A college film instructor and small business owner, Richard Martin has also worked in the legal and real estate professions, is involved in video production, film criticism, sports shooting and is an avid World War I and II gamer. He designed the games Tiger Leader, The Tiger Leader Expansion and Sherman Leader for DVG.  In addition, Rick can remember war games which came in plastic bags and cost $2.99 (he’s really that old)!

a beautiful box
components
overview of the board with set up notes
20mm flak attack
88mm flak gun bombards the castle
Gangl gets sniped
Sherman takes a major hit
panzerfaust team kills the Sherman
defenders are exhausted but Borotra readies his run for help
the 142nd saves the day

1 Comment

  1. Rick, thanks so much for the great review. I really appreciate the kind words. A couple points of clarification:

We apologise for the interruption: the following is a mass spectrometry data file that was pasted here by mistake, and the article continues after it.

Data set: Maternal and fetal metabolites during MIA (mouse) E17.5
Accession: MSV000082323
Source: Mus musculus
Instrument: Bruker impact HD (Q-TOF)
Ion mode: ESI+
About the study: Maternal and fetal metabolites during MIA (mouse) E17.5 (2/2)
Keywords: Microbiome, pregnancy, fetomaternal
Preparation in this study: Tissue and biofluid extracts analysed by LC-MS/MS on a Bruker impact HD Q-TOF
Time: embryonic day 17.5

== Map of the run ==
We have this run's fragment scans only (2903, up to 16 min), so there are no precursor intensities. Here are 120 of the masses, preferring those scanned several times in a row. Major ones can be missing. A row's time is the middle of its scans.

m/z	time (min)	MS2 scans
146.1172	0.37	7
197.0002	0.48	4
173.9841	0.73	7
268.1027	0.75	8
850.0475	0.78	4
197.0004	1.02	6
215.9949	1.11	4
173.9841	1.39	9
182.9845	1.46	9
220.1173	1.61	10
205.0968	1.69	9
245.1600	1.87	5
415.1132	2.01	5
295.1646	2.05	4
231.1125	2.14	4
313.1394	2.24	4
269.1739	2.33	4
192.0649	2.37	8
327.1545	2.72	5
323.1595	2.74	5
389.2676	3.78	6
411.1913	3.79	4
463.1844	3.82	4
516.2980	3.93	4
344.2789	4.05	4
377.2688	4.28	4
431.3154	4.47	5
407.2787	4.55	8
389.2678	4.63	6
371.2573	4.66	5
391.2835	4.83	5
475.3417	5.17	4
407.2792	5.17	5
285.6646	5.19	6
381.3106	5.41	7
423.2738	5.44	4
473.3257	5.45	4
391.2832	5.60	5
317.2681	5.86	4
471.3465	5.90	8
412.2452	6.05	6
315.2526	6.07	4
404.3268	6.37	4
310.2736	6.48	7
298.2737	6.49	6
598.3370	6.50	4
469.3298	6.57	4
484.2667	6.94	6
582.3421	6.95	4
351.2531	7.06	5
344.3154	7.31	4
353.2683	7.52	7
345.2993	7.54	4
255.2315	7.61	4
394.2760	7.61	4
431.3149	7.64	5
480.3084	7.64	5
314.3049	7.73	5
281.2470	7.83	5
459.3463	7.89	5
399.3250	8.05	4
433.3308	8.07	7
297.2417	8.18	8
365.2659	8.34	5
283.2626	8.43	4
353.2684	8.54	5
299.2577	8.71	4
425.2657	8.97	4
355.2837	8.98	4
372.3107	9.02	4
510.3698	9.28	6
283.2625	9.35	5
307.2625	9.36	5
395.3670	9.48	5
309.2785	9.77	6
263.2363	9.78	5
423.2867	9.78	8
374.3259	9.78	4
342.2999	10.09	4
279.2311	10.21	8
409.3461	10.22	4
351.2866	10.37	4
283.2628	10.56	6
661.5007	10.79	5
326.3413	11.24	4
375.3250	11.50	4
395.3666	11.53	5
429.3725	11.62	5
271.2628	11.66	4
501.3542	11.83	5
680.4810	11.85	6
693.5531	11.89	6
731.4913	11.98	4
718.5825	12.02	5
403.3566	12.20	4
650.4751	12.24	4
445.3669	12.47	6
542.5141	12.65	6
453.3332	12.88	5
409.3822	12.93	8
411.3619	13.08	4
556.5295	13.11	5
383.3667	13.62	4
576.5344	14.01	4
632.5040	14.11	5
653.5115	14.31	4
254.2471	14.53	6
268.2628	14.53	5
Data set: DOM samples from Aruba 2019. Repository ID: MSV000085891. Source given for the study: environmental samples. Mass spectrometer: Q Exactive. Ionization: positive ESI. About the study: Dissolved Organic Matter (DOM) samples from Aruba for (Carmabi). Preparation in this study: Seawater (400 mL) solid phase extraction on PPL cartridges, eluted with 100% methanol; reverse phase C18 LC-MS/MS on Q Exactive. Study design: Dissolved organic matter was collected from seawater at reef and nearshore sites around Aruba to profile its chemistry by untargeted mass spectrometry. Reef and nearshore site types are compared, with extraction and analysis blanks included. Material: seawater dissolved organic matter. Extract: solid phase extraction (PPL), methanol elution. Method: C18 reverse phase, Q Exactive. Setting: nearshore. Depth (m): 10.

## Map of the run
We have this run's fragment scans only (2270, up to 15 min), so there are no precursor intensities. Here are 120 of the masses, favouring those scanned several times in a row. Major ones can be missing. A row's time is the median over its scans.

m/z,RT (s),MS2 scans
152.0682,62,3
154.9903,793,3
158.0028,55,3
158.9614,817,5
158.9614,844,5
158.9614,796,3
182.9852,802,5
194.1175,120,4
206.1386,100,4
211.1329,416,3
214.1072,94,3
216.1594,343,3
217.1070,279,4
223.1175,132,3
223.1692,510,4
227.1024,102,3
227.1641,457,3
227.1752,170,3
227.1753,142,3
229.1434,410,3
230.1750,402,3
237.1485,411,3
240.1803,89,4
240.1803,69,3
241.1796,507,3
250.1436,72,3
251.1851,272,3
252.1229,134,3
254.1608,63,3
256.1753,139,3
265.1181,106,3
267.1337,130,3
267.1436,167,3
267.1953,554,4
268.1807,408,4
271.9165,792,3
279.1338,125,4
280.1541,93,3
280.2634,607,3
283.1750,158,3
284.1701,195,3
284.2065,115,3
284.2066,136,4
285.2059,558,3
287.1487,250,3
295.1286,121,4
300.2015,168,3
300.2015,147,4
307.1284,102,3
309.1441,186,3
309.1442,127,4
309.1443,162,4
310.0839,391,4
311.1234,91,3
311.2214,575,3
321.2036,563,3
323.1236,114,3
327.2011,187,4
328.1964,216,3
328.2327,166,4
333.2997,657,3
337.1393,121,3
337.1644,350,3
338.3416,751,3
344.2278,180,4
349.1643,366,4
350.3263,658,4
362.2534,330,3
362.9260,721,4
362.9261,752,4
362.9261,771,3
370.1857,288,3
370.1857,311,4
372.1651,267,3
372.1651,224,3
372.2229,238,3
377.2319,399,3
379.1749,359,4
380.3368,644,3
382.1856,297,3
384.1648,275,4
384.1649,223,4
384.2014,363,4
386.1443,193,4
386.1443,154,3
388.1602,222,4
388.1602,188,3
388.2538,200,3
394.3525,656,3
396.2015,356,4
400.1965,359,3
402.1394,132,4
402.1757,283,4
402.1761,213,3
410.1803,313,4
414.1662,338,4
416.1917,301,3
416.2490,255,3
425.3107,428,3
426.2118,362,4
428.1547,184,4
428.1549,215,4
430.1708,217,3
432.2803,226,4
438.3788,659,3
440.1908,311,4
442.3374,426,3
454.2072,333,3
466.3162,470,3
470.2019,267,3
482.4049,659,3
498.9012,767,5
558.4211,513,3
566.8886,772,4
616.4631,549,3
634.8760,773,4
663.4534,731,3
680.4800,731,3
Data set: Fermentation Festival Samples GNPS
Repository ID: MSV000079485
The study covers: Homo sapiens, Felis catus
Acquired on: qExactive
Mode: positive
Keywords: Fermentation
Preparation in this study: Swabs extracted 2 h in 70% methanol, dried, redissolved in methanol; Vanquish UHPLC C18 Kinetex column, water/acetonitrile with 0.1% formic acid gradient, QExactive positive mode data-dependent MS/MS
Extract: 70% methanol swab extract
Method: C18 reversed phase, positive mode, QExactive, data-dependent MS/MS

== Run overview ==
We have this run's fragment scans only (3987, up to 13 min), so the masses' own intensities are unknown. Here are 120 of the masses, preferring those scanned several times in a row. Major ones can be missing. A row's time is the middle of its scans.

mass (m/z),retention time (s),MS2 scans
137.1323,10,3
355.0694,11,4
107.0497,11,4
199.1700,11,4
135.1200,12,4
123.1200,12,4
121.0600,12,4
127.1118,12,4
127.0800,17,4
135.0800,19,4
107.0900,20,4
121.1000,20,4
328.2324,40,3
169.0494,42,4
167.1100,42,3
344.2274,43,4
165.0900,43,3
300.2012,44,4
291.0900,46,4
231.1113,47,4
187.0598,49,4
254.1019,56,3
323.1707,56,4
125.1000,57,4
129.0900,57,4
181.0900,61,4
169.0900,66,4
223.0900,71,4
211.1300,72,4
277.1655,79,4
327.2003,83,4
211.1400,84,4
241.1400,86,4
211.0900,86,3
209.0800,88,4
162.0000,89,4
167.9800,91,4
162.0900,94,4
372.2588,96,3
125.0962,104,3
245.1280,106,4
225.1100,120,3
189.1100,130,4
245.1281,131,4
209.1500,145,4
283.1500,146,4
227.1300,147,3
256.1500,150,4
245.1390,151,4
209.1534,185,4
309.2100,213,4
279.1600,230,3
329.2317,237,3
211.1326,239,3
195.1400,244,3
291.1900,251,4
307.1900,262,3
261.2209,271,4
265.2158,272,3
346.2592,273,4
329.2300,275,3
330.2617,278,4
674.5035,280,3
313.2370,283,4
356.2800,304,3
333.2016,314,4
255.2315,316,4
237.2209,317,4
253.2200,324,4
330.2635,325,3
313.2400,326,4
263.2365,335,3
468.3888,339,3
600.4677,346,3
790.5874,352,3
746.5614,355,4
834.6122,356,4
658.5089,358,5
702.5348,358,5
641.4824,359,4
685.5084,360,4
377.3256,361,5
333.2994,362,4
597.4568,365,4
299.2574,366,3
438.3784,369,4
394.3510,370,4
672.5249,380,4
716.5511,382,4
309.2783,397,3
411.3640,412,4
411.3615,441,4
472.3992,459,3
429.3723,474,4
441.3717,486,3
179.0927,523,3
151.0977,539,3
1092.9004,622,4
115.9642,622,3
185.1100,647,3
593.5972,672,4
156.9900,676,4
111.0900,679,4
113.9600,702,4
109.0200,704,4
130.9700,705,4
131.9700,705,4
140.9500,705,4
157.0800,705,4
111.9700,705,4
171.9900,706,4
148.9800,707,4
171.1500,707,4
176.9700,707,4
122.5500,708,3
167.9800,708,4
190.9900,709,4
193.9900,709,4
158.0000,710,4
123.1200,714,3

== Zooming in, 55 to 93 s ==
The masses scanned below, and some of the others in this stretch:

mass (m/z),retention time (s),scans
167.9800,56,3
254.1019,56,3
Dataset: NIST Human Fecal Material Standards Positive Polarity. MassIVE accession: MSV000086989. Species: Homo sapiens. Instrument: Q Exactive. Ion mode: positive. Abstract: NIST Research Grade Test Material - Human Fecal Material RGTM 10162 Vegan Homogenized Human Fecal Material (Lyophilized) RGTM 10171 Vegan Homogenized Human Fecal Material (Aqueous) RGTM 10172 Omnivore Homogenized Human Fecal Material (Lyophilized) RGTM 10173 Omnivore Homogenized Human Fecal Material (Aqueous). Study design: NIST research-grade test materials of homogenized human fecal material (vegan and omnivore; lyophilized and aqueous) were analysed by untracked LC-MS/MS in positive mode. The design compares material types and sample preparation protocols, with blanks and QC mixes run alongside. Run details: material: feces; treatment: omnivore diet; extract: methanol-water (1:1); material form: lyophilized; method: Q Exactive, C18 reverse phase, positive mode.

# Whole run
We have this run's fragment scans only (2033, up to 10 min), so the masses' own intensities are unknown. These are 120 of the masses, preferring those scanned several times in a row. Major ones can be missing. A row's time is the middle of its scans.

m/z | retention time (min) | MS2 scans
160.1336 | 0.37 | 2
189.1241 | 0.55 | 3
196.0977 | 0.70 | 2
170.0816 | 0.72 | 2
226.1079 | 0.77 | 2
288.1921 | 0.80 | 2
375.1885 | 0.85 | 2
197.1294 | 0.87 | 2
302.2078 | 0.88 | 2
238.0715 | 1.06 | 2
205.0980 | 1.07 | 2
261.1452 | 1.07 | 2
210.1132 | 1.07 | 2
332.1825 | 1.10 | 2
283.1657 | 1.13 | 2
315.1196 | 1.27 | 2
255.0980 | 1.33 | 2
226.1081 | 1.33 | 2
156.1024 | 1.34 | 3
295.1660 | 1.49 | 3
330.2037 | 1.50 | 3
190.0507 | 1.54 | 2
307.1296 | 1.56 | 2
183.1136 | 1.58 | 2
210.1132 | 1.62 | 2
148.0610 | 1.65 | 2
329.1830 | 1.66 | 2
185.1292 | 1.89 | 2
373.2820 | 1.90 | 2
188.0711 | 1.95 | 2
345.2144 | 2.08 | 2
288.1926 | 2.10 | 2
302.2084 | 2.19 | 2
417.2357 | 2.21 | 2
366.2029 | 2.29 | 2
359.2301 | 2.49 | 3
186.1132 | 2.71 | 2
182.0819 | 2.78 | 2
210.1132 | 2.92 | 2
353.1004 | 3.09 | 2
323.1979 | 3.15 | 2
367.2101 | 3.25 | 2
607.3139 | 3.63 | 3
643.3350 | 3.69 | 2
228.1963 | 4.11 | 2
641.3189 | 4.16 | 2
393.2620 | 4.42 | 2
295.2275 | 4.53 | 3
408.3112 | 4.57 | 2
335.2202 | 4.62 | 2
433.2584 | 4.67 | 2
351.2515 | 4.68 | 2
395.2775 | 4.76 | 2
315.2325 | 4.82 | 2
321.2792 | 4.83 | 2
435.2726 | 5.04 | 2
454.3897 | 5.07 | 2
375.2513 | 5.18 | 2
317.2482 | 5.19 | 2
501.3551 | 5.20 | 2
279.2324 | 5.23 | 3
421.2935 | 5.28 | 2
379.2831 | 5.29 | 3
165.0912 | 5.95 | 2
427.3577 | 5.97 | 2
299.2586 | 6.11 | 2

The cubes were a Kickstarter stretch goal. They provide an option for players to switch them out for the counters used in the game. We found that some players preferred them in Pavlov’s House, so we wanted to provide them as an option for Castle Itter. They aren’t a core component, so we didn’t include them in the components list in the rulebook. I probably should have mentioned them, though. That’s my fault!

    The companion book was a Kickstarter stretch goal too. Every backer received it for free. DVG printed a small number of extra copies, which they sell on their website. The low print run is why the price is pretty high. However, I always make my companion books free to download. So anyone that is interested in the design notes and historical background for the game can grab the companion book for free here: http://digitalcapricorn.com/site/games/castle-itter/

    Thanks again!